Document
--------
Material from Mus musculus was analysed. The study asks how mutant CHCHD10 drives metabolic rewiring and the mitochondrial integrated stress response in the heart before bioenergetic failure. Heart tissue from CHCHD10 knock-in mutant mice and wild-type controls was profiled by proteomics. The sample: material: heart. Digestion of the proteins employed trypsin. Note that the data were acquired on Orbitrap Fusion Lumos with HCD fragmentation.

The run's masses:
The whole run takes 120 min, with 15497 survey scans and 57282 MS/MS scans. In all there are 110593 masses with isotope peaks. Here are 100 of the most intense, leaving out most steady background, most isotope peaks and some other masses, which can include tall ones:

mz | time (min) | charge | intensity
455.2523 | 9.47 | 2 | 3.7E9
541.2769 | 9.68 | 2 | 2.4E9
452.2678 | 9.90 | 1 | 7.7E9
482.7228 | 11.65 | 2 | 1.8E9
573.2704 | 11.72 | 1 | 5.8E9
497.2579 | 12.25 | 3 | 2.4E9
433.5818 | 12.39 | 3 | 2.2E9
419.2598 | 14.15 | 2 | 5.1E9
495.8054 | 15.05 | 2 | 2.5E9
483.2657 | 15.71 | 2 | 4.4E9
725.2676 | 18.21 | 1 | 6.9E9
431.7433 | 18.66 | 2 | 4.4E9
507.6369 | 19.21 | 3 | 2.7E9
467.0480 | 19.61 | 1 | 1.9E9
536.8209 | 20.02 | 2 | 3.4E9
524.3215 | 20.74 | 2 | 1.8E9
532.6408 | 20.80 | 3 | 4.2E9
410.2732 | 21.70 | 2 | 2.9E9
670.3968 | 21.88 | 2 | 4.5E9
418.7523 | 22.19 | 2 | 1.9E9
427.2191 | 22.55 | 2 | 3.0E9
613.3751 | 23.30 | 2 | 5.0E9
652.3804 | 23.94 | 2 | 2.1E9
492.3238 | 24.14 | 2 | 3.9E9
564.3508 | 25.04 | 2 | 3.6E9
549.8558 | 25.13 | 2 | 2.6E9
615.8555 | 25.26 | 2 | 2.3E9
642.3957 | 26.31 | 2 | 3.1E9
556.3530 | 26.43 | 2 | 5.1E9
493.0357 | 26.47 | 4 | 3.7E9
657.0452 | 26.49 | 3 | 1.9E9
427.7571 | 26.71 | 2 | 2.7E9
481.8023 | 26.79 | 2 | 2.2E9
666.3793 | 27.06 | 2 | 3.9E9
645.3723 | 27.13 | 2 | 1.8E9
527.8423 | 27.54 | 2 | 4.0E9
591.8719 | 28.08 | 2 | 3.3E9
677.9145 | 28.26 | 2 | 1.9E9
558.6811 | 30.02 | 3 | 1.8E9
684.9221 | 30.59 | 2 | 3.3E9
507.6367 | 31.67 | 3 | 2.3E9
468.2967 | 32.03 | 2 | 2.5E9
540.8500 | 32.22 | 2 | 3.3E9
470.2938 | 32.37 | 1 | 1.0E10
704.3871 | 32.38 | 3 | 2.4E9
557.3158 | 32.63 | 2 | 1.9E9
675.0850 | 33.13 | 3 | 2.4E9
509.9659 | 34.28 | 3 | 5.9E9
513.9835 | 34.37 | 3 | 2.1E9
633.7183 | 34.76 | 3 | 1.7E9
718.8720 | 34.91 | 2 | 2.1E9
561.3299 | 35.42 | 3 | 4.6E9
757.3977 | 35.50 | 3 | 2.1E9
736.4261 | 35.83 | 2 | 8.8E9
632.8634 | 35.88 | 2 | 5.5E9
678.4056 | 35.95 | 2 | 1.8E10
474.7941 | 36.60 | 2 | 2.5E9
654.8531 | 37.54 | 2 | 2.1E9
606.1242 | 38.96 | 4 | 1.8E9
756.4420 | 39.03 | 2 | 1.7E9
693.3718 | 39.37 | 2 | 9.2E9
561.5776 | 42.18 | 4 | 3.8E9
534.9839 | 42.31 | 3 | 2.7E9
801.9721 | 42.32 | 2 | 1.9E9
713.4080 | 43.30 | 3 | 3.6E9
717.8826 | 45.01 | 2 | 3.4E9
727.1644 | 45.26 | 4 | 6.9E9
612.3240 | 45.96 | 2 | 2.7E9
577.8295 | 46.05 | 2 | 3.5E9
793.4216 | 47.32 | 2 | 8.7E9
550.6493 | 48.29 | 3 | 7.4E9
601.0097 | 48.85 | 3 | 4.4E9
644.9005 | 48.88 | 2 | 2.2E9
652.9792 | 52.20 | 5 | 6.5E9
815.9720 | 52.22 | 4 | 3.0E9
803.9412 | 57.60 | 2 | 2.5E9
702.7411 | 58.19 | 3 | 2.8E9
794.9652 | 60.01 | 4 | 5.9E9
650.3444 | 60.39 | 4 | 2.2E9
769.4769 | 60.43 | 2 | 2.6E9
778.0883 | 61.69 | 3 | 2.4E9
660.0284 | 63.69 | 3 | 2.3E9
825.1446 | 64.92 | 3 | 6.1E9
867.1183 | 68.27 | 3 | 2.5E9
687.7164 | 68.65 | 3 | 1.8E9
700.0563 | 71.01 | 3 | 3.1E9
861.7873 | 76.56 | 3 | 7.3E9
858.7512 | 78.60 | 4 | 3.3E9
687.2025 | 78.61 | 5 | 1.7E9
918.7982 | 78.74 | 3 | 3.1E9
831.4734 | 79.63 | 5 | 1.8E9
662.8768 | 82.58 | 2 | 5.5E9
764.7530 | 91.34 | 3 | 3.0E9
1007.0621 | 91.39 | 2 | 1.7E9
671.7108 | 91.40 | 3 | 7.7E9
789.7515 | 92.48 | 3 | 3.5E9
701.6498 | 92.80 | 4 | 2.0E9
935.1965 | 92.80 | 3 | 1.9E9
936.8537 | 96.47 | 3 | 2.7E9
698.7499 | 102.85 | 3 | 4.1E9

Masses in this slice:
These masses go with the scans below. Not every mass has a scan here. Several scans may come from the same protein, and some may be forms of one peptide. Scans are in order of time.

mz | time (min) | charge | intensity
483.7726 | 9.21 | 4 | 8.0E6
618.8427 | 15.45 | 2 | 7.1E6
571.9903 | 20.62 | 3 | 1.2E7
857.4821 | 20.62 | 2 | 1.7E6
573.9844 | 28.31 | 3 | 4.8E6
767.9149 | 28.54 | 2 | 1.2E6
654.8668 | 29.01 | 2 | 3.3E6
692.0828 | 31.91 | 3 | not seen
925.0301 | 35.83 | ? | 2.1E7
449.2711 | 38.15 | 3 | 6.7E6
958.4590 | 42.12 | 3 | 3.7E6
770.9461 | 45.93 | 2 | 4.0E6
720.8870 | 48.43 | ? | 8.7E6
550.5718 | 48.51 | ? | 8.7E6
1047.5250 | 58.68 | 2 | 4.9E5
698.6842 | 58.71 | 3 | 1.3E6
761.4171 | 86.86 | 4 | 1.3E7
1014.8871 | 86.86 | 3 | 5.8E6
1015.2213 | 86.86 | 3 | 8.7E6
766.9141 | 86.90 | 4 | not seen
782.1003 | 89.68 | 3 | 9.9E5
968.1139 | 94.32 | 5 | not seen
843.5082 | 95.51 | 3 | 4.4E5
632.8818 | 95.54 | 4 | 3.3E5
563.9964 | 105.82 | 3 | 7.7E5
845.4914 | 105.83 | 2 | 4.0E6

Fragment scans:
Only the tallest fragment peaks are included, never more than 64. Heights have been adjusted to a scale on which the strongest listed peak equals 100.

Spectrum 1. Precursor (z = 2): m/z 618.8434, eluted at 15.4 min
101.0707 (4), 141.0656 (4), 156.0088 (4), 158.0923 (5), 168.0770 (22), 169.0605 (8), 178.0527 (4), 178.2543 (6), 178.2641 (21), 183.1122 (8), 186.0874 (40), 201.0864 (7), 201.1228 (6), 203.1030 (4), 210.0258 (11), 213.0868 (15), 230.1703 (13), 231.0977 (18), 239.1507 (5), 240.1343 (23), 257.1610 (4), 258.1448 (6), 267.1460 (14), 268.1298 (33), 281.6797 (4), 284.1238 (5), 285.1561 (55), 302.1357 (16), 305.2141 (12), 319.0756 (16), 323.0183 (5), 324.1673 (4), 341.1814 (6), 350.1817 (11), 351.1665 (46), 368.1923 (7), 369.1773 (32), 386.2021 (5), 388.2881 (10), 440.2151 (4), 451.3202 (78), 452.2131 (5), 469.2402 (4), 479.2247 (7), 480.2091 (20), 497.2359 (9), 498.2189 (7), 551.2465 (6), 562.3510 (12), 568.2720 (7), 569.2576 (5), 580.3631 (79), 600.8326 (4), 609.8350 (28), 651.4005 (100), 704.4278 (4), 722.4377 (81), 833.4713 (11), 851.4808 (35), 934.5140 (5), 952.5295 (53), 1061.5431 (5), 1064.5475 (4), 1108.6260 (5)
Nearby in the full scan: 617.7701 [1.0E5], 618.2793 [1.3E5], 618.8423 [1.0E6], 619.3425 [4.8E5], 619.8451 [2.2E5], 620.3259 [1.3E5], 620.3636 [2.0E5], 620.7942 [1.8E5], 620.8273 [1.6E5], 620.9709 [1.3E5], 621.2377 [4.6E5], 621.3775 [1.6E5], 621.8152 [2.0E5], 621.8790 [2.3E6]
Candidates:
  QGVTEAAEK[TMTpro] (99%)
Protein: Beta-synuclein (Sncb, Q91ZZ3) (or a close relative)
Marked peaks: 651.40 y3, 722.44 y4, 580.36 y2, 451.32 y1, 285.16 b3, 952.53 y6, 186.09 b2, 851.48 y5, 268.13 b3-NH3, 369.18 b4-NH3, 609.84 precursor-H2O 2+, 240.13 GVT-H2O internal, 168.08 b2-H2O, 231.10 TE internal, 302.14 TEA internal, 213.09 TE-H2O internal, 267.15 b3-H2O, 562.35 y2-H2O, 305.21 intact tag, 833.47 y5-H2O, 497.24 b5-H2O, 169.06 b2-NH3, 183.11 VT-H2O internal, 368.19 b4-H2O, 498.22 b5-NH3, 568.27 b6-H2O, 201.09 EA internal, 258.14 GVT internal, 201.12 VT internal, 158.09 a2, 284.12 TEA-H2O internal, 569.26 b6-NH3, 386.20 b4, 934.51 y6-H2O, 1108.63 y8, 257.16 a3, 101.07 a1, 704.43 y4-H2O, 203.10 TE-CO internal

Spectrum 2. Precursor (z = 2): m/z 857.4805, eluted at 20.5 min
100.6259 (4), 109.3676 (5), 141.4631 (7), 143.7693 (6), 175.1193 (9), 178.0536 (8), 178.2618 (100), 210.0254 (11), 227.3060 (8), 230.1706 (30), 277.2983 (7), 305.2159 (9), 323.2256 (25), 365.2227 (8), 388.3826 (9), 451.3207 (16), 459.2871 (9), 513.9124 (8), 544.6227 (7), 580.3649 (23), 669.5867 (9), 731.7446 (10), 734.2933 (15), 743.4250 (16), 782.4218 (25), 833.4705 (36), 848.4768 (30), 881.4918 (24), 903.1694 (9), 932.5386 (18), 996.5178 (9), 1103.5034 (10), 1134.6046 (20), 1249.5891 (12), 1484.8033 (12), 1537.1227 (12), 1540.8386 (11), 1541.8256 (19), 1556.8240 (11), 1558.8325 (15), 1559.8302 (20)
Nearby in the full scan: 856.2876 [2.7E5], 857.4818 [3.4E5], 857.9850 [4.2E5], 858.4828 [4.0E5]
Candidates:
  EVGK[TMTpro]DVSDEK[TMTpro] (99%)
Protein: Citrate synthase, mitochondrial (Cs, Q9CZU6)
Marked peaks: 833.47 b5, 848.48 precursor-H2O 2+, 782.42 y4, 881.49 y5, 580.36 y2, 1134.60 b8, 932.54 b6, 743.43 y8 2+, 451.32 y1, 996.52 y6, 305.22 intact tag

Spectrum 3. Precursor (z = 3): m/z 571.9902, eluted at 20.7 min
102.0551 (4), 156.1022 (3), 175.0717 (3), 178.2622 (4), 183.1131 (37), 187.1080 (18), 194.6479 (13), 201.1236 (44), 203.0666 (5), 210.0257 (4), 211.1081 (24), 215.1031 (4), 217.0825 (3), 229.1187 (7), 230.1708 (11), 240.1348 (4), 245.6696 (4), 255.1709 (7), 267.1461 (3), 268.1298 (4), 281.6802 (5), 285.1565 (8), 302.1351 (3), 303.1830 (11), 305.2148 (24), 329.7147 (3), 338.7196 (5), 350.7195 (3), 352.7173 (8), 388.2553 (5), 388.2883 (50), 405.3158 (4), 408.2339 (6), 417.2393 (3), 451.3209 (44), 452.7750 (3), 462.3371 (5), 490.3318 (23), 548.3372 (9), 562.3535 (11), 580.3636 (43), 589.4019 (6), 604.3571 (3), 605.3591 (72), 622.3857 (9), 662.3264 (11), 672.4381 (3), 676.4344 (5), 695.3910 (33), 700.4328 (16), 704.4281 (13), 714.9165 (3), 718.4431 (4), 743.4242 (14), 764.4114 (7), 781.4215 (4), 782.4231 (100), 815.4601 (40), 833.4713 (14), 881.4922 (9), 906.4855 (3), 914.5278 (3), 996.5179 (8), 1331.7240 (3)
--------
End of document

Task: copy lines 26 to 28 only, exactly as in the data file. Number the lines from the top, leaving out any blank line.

613.3751 | 23.30 | 2 | 5.0E9
652.3804 | 23.94 | 2 | 2.1E9
492.3238 | 24.14 | 2 | 3.9E9